Jane Campion returns to the sort of mythical frontier landscape—pulsing with both freedom and menace—that she previously traversed in The Piano to probe the male psyche in The Power of the Dog, set against the desolate plains of Montana 1920s and adapted by the filmmaker from Thomas Savage’s novel. When a sensitive widow (Kirsten Dunst) and her enigmatic, deeply loving son (Kodi Smit-McPhee) move in with her gentle new husband (Jesse Plemons), a tense battle of wills ensues between them and his brutal brother (Benedict Cumberbatch). , whose terrifying fleetingness hides a secret torment and whose tenderness, once awakened, can bring him salvation or mean his destruction. Oscar-winning director Campion chronicles the suppressed desires and psychological violence between these characters with the mesmerizing control of a master at the peak of her powers.
For deeper thoughts the power of the dog Please see my colleague Dom Fisher’s review of his original post here.
The power of the dog comes on 4K UHD Blu-Ray in an AVC encoded transmission from a 4K master in 2.28:1 with Dolby Vision HDR courtesy of The Criterion Collection offering a wondrous presentation that presents this film flawlessly. This incredible presentation offers a visual experience few films can match in modern cinema. Cinematographer Ari Wegner captures some unforgettable shots from afar that really impress on this format. But it’s not just the traditionally beautiful nature shots that impress, you get a dynamic experience inside the house with some rich textures in the production design. Skin tones look natural throughout the run, with fine details like sweat and stubble standing out. So much character is added to each craft that your jaw will be on the floor.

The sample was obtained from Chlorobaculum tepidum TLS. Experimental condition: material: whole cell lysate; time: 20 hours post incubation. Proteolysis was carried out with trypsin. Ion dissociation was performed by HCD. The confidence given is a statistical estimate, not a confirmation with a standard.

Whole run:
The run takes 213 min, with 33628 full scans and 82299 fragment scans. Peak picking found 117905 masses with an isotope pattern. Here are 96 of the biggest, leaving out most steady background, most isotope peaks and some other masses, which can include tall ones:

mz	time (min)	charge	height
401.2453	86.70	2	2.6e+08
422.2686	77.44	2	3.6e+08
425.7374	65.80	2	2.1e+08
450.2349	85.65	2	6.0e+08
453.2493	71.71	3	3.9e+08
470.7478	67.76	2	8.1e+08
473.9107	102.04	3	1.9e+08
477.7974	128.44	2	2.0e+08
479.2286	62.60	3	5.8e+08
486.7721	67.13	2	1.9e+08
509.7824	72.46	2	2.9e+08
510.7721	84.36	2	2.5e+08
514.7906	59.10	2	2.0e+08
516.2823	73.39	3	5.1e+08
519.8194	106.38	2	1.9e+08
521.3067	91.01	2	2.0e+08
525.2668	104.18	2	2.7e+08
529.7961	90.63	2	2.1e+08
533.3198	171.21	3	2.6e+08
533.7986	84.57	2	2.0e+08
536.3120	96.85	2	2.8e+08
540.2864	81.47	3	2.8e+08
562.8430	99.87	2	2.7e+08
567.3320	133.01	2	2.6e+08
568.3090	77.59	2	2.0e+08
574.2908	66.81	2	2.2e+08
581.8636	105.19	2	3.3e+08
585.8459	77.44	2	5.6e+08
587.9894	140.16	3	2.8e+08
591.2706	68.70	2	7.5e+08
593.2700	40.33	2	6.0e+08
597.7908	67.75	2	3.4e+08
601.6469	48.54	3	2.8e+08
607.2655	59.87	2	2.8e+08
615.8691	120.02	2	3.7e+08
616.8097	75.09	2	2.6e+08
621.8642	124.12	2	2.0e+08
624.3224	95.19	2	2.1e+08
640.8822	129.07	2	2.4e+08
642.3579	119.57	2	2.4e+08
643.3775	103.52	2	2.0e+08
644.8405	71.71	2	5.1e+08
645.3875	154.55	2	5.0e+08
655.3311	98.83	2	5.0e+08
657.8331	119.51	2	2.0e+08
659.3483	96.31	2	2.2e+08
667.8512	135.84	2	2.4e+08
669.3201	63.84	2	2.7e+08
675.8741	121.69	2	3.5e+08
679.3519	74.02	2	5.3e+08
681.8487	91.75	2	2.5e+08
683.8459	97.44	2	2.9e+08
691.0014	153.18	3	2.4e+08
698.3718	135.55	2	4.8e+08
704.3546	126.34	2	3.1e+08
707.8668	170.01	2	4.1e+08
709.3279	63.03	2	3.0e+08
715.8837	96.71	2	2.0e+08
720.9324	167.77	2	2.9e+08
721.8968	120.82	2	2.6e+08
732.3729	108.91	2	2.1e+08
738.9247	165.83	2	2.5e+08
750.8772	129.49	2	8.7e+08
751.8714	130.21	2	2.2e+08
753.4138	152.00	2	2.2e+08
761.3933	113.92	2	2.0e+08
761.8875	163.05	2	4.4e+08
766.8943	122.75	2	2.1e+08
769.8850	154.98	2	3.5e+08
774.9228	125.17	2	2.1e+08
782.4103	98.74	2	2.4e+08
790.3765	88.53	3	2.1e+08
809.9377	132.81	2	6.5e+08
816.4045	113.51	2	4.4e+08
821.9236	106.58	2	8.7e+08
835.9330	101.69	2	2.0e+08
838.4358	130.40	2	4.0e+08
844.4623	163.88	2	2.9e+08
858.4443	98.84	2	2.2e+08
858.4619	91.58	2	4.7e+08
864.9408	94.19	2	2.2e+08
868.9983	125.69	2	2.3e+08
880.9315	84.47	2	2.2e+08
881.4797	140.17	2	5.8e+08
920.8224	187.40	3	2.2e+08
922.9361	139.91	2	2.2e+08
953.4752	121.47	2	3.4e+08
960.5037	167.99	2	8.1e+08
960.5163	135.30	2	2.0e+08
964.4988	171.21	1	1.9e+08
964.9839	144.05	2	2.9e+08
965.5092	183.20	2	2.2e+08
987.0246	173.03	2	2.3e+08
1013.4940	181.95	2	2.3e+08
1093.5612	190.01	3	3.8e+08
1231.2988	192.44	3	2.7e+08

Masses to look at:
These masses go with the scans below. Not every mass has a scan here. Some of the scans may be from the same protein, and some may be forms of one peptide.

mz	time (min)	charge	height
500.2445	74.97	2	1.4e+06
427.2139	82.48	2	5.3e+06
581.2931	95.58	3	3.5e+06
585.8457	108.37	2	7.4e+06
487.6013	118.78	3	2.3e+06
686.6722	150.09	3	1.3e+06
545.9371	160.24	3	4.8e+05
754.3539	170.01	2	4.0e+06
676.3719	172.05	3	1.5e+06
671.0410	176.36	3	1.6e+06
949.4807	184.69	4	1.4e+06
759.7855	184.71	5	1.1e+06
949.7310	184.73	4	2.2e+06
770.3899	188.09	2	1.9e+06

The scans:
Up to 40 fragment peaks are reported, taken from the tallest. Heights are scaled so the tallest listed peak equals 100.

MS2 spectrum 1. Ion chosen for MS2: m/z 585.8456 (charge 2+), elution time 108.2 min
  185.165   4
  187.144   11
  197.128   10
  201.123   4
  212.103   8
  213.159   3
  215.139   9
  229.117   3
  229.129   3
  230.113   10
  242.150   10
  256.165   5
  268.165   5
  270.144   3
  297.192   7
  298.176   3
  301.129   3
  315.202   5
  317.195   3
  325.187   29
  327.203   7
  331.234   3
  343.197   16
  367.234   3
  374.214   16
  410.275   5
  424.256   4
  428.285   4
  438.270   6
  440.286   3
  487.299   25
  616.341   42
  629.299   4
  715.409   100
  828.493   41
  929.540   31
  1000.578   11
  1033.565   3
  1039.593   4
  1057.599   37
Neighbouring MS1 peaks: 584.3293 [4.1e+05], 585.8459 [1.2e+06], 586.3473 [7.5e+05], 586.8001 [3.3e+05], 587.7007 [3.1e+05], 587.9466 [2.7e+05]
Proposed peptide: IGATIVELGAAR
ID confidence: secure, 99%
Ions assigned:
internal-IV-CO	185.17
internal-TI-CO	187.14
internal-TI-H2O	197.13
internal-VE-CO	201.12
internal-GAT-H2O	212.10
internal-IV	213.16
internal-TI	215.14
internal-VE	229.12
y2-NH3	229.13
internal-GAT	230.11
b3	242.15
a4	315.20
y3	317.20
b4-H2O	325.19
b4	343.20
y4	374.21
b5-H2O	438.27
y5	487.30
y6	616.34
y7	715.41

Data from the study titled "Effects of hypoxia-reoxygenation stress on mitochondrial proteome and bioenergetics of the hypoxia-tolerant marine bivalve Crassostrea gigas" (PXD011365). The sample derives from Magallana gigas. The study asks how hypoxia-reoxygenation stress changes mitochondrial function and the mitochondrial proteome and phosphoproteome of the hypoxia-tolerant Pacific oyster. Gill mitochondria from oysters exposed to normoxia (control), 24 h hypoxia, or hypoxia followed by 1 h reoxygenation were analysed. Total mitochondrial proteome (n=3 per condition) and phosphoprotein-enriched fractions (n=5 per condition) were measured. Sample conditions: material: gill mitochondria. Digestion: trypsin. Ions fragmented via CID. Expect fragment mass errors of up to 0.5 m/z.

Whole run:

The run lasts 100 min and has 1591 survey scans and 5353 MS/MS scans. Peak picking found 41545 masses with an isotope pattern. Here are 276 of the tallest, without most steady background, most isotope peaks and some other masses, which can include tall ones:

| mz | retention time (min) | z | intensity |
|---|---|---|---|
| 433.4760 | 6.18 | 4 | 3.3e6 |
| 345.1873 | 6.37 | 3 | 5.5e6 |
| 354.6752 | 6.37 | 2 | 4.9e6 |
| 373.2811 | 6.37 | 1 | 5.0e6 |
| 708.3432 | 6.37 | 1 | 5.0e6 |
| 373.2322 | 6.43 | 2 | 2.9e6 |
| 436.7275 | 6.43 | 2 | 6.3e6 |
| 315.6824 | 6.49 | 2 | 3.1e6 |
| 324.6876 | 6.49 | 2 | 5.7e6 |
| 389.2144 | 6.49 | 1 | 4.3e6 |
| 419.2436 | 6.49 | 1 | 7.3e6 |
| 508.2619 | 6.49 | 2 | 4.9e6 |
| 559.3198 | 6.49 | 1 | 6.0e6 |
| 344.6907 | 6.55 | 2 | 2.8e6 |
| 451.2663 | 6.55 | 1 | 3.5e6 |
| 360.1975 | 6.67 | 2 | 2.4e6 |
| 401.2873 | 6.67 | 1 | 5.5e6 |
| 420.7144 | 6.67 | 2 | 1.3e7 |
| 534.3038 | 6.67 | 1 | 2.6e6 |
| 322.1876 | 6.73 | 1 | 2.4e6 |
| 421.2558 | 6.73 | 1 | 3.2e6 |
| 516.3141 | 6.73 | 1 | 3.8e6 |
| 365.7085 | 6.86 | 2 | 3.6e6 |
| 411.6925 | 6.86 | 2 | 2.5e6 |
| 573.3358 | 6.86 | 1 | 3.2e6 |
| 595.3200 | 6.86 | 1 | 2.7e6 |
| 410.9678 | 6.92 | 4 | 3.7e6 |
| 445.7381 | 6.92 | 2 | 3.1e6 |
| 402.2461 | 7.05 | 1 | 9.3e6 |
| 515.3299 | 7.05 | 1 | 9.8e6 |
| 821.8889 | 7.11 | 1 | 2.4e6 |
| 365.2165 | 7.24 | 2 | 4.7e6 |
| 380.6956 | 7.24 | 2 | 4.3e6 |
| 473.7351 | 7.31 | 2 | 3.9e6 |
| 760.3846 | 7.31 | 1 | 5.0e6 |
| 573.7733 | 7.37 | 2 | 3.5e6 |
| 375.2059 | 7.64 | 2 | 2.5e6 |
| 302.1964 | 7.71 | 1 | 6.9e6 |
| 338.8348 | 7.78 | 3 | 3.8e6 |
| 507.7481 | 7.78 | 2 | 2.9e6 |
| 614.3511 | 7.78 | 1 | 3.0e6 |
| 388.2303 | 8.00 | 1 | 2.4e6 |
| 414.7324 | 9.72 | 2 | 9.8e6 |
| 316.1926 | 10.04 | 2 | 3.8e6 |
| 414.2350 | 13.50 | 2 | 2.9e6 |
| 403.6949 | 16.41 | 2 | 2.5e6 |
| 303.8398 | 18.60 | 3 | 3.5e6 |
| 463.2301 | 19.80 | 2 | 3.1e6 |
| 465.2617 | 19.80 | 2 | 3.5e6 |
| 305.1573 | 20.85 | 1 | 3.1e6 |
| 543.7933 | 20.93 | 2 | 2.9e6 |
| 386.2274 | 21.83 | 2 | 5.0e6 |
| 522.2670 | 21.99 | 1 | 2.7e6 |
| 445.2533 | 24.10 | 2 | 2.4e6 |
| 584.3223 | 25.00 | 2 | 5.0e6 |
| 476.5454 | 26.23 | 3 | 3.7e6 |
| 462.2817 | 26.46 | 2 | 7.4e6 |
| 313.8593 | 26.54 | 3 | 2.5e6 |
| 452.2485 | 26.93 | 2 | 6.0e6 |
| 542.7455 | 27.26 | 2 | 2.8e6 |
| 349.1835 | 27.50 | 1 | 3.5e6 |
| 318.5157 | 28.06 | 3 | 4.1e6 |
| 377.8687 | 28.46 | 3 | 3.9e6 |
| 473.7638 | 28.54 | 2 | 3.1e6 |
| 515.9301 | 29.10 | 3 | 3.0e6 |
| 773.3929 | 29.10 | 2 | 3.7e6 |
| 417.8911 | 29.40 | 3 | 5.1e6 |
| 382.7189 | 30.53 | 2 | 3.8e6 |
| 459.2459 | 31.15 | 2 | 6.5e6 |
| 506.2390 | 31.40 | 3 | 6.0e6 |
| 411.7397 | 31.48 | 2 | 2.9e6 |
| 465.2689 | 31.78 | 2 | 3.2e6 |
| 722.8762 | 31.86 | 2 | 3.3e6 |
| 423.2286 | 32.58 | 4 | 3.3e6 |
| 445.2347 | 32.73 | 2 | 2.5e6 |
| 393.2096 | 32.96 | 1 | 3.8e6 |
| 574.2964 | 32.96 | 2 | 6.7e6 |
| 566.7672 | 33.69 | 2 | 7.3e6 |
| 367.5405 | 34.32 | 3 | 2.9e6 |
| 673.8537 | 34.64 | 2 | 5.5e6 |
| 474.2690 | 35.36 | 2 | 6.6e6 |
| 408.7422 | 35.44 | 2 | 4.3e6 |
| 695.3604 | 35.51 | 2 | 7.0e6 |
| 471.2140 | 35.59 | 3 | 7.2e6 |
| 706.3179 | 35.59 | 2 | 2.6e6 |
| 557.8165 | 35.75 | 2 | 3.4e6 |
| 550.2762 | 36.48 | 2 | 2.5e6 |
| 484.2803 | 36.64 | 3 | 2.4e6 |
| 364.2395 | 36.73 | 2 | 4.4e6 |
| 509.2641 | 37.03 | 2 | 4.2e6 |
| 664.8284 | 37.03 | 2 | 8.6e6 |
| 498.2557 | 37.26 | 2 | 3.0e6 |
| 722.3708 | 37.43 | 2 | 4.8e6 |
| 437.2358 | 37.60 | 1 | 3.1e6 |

Colors are brilliantly saturated thanks to Dolby Vision imaging, which captures the subtlest nuances within hues. The film has a very specific, shifting color palette that Wegner uses thematically, and this translation conveys that vision with great authenticity. Nothing is candy colored or artificially enhanced, just recorded with precision and motivation. Right off the bat you’ll find that the deep, jet black shows no signs of the compression artifacts or crush that plague the streaming version. Highlights are also more stable, with blooming never being a problem. There is no evidence of digital harassment during the entire runtime. The included Blu-Ray is pretty stunning in its own right, but the 4K UHD Blu-Ray allows the film to achieve the best version of what it should be at home. Criterion has delivered what fans have been asking for for a long time.
The 4K UHD Blu-Ray disc includes a stunning Dolby Atmos track that delivers exactly what you want and need. Compared to most movies with such complex sound design, The power of the dog is narratively restrained, but the Oscar-nominated sound work gives you a hint of just how layered and immersive it is when you dive into it. One of the most rewarding aspects of this audio track is Jonny Greenwood’s score, which pervades space with surrounding speakers that maintain precise fidelity. Each element is clearly defined and never in the slightest bit muddled or distorted.
Ambient noise and other such elements make this world appear three-dimensional. The overhead speakers complement the standard surround speakers quite well without taking on the brunt. The farmyard outside sounds combined with the ambiance of certain interior spaces make for a truly textured soundscape. The track is more than just constant sound as the creative team plays with intentional silence in really inventive ways. Dialogue comes through crystal clear, with no words ever being stifled by a competing element. Low-end response isn’t the star here, but it does add some personality to the mix. This is an excellent audio presentation that doesn’t falter in the slightest. English SDH subtitles are optionally provided.